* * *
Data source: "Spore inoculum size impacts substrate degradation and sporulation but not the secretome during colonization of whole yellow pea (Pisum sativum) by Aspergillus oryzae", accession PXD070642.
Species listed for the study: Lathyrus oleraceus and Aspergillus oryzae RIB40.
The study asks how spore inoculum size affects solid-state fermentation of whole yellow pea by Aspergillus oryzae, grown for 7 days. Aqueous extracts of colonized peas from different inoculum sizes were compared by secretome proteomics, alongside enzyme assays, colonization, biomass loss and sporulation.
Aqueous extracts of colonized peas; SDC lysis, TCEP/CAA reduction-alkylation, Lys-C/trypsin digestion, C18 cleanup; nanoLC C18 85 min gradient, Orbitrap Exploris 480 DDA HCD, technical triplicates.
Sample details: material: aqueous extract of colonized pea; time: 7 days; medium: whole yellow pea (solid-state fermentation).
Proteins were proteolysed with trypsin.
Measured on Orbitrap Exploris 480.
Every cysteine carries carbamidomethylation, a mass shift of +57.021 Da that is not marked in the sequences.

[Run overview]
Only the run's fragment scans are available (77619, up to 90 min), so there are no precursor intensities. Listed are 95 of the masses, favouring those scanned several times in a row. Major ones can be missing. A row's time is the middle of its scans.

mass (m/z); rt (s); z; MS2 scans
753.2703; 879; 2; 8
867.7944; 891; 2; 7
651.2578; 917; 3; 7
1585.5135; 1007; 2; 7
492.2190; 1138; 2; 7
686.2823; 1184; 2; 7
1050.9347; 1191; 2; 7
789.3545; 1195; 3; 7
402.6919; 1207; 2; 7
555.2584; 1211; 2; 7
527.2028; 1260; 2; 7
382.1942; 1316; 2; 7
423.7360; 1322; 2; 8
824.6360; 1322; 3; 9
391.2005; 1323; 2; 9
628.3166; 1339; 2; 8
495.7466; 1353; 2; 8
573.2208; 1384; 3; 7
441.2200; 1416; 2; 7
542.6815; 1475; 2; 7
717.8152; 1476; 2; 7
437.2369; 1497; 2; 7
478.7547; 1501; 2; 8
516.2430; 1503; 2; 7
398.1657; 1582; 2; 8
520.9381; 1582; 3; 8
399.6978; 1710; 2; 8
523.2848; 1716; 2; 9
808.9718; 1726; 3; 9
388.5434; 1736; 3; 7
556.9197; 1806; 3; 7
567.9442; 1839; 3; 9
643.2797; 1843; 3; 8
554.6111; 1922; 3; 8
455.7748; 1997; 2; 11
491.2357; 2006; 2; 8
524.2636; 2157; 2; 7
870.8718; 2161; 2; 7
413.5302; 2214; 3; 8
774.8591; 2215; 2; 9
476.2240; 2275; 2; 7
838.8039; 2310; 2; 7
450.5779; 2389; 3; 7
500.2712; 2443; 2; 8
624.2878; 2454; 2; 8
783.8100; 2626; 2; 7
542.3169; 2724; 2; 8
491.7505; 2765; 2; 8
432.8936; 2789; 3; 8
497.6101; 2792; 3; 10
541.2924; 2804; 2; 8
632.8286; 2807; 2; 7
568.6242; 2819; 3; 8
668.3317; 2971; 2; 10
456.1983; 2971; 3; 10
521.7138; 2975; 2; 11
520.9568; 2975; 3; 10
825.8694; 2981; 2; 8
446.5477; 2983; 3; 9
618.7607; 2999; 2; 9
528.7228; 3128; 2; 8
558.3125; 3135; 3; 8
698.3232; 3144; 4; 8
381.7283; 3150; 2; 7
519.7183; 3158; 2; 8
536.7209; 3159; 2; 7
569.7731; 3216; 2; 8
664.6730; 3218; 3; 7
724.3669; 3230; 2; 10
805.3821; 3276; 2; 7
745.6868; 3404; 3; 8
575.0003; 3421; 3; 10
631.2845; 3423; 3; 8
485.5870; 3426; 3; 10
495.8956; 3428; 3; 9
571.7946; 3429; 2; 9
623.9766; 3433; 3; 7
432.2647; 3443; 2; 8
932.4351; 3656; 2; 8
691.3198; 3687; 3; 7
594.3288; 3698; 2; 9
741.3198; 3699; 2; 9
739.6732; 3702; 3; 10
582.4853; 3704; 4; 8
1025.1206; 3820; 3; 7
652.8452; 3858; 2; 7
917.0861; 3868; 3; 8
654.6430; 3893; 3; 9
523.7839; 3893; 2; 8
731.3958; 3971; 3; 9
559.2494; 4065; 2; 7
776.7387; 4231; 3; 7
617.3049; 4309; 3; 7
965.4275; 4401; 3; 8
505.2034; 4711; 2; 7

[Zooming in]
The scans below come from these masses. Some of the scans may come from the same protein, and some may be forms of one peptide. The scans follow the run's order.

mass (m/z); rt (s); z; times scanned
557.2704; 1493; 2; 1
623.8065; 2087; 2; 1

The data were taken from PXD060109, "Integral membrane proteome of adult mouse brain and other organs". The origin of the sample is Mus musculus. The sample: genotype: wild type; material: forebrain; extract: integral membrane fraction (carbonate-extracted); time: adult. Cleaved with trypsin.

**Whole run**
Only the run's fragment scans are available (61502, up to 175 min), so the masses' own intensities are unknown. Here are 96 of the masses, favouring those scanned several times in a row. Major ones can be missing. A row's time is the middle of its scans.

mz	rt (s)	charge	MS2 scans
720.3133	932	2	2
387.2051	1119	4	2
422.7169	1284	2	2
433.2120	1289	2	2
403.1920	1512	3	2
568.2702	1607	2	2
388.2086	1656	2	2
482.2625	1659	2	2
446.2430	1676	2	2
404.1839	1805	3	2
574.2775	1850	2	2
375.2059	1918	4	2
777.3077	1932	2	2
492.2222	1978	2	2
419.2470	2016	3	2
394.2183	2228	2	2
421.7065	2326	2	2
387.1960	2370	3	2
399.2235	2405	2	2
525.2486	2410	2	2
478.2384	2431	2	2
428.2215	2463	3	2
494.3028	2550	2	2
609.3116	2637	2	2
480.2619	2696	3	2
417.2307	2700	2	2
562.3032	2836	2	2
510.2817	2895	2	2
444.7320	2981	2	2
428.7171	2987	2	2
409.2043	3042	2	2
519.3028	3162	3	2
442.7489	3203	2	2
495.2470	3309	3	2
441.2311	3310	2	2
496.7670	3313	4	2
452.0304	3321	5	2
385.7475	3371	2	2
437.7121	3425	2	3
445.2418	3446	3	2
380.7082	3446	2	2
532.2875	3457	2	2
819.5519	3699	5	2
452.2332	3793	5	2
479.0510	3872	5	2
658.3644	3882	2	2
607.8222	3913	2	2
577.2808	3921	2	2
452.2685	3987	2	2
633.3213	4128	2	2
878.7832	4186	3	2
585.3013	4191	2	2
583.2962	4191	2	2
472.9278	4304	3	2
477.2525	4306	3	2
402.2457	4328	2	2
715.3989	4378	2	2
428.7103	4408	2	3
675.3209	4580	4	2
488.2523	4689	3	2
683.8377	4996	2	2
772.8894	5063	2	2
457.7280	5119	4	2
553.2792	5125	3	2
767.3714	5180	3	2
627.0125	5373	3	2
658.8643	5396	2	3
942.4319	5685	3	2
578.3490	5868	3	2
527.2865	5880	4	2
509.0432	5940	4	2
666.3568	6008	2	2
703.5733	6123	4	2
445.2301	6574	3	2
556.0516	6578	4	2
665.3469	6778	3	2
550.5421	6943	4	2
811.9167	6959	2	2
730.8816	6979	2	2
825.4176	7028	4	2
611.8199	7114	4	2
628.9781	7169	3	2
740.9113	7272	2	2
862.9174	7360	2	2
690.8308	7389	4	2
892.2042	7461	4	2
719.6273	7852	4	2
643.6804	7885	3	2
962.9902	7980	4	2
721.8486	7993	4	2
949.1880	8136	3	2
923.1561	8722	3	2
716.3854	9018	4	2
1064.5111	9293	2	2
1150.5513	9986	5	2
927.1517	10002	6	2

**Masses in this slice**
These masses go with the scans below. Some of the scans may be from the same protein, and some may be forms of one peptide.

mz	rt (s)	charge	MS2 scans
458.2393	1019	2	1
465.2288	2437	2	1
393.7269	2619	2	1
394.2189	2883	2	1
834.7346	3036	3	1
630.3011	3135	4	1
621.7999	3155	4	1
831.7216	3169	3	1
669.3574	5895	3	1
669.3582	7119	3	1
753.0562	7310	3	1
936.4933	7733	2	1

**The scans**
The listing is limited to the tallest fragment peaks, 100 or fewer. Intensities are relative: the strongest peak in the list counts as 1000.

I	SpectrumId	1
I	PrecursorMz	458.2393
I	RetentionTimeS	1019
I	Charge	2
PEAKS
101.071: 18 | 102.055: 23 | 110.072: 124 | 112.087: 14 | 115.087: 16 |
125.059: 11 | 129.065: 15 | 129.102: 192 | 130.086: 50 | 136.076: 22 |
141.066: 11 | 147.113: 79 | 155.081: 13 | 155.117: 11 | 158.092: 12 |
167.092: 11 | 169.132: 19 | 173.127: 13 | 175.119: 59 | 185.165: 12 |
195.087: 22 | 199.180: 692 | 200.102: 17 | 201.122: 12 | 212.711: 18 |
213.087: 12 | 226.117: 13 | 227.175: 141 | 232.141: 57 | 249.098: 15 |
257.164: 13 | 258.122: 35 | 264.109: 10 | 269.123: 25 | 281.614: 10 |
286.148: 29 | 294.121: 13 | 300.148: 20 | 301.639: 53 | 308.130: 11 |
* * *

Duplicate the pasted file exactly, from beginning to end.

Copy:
Data source: "Spore inoculum size impacts substrate degradation and sporulation but not the secretome during colonization of whole yellow pea (Pisum sativum) by Aspergillus oryzae", accession PXD070642.
Species listed for the study: Lathyrus oleraceus and Aspergillus oryzae RIB40.
The study asks how spore inoculum size affects solid-state fermentation of whole yellow pea by Aspergillus oryzae, grown for 7 days. Aqueous extracts of colonized peas from different inoculum sizes were compared by secretome proteomics, alongside enzyme assays, colonization, biomass loss and sporulation.
Aqueous extracts of colonized peas; SDC lysis, TCEP/CAA reduction-alkylation, Lys-C/trypsin digestion, C18 cleanup; nanoLC C18 85 min gradient, Orbitrap Exploris 480 DDA HCD, technical triplicates.
Sample details: material: aqueous extract of colonized pea; time: 7 days; medium: whole yellow pea (solid-state fermentation).
Proteins were proteolysed with trypsin.
Measured on Orbitrap Exploris 480.
Every cysteine carries carbamidomethylation, a mass shift of +57.021 Da that is not marked in the sequences.

[Run overview]
Only the run's fragment scans are available (77619, up to 90 min), so there are no precursor intensities. Listed are 95 of the masses, favouring those scanned several times in a row. Major ones can be missing. A row's time is the middle of its scans.

mass (m/z); rt (s); z; MS2 scans
753.2703; 879; 2; 8
867.7944; 891; 2; 7
651.2578; 917; 3; 7
1585.5135; 1007; 2; 7
492.2190; 1138; 2; 7
686.2823; 1184; 2; 7
1050.9347; 1191; 2; 7
789.3545; 1195; 3; 7
402.6919; 1207; 2; 7
555.2584; 1211; 2; 7
527.2028; 1260; 2; 7
382.1942; 1316; 2; 7
423.7360; 1322; 2; 8
824.6360; 1322; 3; 9
391.2005; 1323; 2; 9
628.3166; 1339; 2; 8
495.7466; 1353; 2; 8
573.2208; 1384; 3; 7
441.2200; 1416; 2; 7
542.6815; 1475; 2; 7
717.8152; 1476; 2; 7
437.2369; 1497; 2; 7
478.7547; 1501; 2; 8
516.2430; 1503; 2; 7
398.1657; 1582; 2; 8
520.9381; 1582; 3; 8
399.6978; 1710; 2; 8
523.2848; 1716; 2; 9
808.9718; 1726; 3; 9
388.5434; 1736; 3; 7
556.9197; 1806; 3; 7
567.9442; 1839; 3; 9
643.2797; 1843; 3; 8
554.6111; 1922; 3; 8
455.7748; 1997; 2; 11
491.2357; 2006; 2; 8
524.2636; 2157; 2; 7
870.8718; 2161; 2; 7
413.5302; 2214; 3; 8
774.8591; 2215; 2; 9
476.2240; 2275; 2; 7
838.8039; 2310; 2; 7
450.5779; 2389; 3; 7
500.2712; 2443; 2; 8
624.2878; 2454; 2; 8
783.8100; 2626; 2; 7
542.3169; 2724; 2; 8
491.7505; 2765; 2; 8
432.8936; 2789; 3; 8
497.6101; 2792; 3; 10
541.2924; 2804; 2; 8
632.8286; 2807; 2; 7
568.6242; 2819; 3; 8
668.3317; 2971; 2; 10
456.1983; 2971; 3; 10
521.7138; 2975; 2; 11
520.9568; 2975; 3; 10
825.8694; 2981; 2; 8
446.5477; 2983; 3; 9
618.7607; 2999; 2; 9
528.7228; 3128; 2; 8
558.3125; 3135; 3; 8
698.3232; 3144; 4; 8
381.7283; 3150; 2; 7
519.7183; 3158; 2; 8
536.7209; 3159; 2; 7
569.7731; 3216; 2; 8
664.6730; 3218; 3; 7
724.3669; 3230; 2; 10
805.3821; 3276; 2; 7
745.6868; 3404; 3; 8
575.0003; 3421; 3; 10
631.2845; 3423; 3; 8
485.5870; 3426; 3; 10
495.8956; 3428; 3; 9
571.7946; 3429; 2; 9
623.9766; 3433; 3; 7
432.2647; 3443; 2; 8
932.4351; 3656; 2; 8
691.3198; 3687; 3; 7
594.3288; 3698; 2; 9
741.3198; 3699; 2; 9
739.6732; 3702; 3; 10
582.4853; 3704; 4; 8
1025.1206; 3820; 3; 7
652.8452; 3858; 2; 7
917.0861; 3868; 3; 8
654.6430; 3893; 3; 9
523.7839; 3893; 2; 8
731.3958; 3971; 3; 9
559.2494; 4065; 2; 7
776.7387; 4231; 3; 7
617.3049; 4309; 3; 7
965.4275; 4401; 3; 8
505.2034; 4711; 2; 7

[Zooming in]
The scans below come from these masses. Some of the scans may come from the same protein, and some may be forms of one peptide. The scans follow the run's order.

mass (m/z); rt (s); z; times scanned
557.2704; 1493; 2; 1
623.8065; 2087; 2; 1

The data were taken from PXD060109, "Integral membrane proteome of adult mouse brain and other organs". The origin of the sample is Mus musculus. The sample: genotype: wild type; material: forebrain; extract: integral membrane fraction (carbonate-extracted); time: adult. Cleaved with trypsin.

**Whole run**
Only the run's fragment scans are available (61502, up to 175 min), so the masses' own intensities are unknown. Here are 96 of the masses, favouring those scanned several times in a row. Major ones can be missing. A row's time is the middle of its scans.

mz	rt (s)	charge	MS2 scans
720.3133	932	2	2
387.2051	1119	4	2
422.7169	1284	2	2
433.2120	1289	2	2
403.1920	1512	3	2
568.2702	1607	2	2
388.2086	1656	2	2
482.2625	1659	2	2
446.2430	1676	2	2
404.1839	1805	3	2
574.2775	1850	2	2
375.2059	1918	4	2
777.3077	1932	2	2
492.2222	1978	2	2
419.2470	2016	3	2
394.2183	2228	2	2
421.7065	2326	2	2
387.1960	2370	3	2
399.2235	2405	2	2
525.2486	2410	2	2
478.2384	2431	2	2
428.2215	2463	3	2
494.3028	2550	2	2
609.3116	2637	2	2
480.2619	2696	3	2
417.2307	2700	2	2
562.3032	2836	2	2
510.2817	2895	2	2
444.7320	2981	2	2
428.7171	2987	2	2
409.2043	3042	2	2
519.3028	3162	3	2
442.7489	3203	2	2
495.2470	3309	3	2
441.2311	3310	2	2
496.7670	3313	4	2
452.0304	3321	5	2
385.7475	3371	2	2
437.7121	3425	2	3
445.2418	3446	3	2
380.7082	3446	2	2
532.2875	3457	2	2
819.5519	3699	5	2
452.2332	3793	5	2
479.0510	3872	5	2
658.3644	3882	2	2
607.8222	3913	2	2
577.2808	3921	2	2
452.2685	3987	2	2
633.3213	4128	2	2
878.7832	4186	3	2
585.3013	4191	2	2
583.2962	4191	2	2
472.9278	4304	3	2
477.2525	4306	3	2
402.2457	4328	2	2
715.3989	4378	2	2
428.7103	4408	2	3
675.3209	4580	4	2
488.2523	4689	3	2
683.8377	4996	2	2
772.8894	5063	2	2
457.7280	5119	4	2
553.2792	5125	3	2
767.3714	5180	3	2
627.0125	5373	3	2
658.8643	5396	2	3
942.4319	5685	3	2
578.3490	5868	3	2
527.2865	5880	4	2
509.0432	5940	4	2
666.3568	6008	2	2
703.5733	6123	4	2
445.2301	6574	3	2
556.0516	6578	4	2
665.3469	6778	3	2
550.5421	6943	4	2
811.9167	6959	2	2
730.8816	6979	2	2
825.4176	7028	4	2
611.8199	7114	4	2
628.9781	7169	3	2
740.9113	7272	2	2
862.9174	7360	2	2
690.8308	7389	4	2
892.2042	7461	4	2
719.6273	7852	4	2
643.6804	7885	3	2
962.9902	7980	4	2
721.8486	7993	4	2
949.1880	8136	3	2
923.1561	8722	3	2
716.3854	9018	4	2
1064.5111	9293	2	2
1150.5513	9986	5	2
927.1517	10002	6	2

**Masses in this slice**
These masses go with the scans below. Some of the scans may be from the same protein, and some may be forms of one peptide.

mz	rt (s)	charge	MS2 scans
458.2393	1019	2	1
465.2288	2437	2	1
393.7269	2619	2	1
394.2189	2883	2	1
834.7346	3036	3	1
630.3011	3135	4	1
621.7999	3155	4	1
831.7216	3169	3	1
669.3574	5895	3	1
669.3582	7119	3	1
753.0562	7310	3	1
936.4933	7733	2	1

**The scans**
The listing is limited to the tallest fragment peaks, 100 or fewer. Intensities are relative: the strongest peak in the list counts as 1000.

I	SpectrumId	1
I	PrecursorMz	458.2393
I	RetentionTimeS	1019
I	Charge	2
PEAKS
101.071: 18 | 102.055: 23 | 110.072: 124 | 112.087: 14 | 115.087: 16 |
125.059: 11 | 129.065: 15 | 129.102: 192 | 130.086: 50 | 136.076: 22 |
141.066: 11 | 147.113: 79 | 155.081: 13 | 155.117: 11 | 158.092: 12 |
167.092: 11 | 169.132: 19 | 173.127: 13 | 175.119: 59 | 185.165: 12 |
195.087: 22 | 199.180: 692 | 200.102: 17 | 201.122: 12 | 212.711: 18 |
213.087: 12 | 226.117: 13 | 227.175: 141 | 232.141: 57 | 249.098: 15 |
257.164: 13 | 258.122: 35 | 264.109: 10 | 269.123: 25 | 281.614: 10 |
286.148: 29 | 294.121: 13 | 300.148: 20 | 301.639: 53 | 308.130: 11 |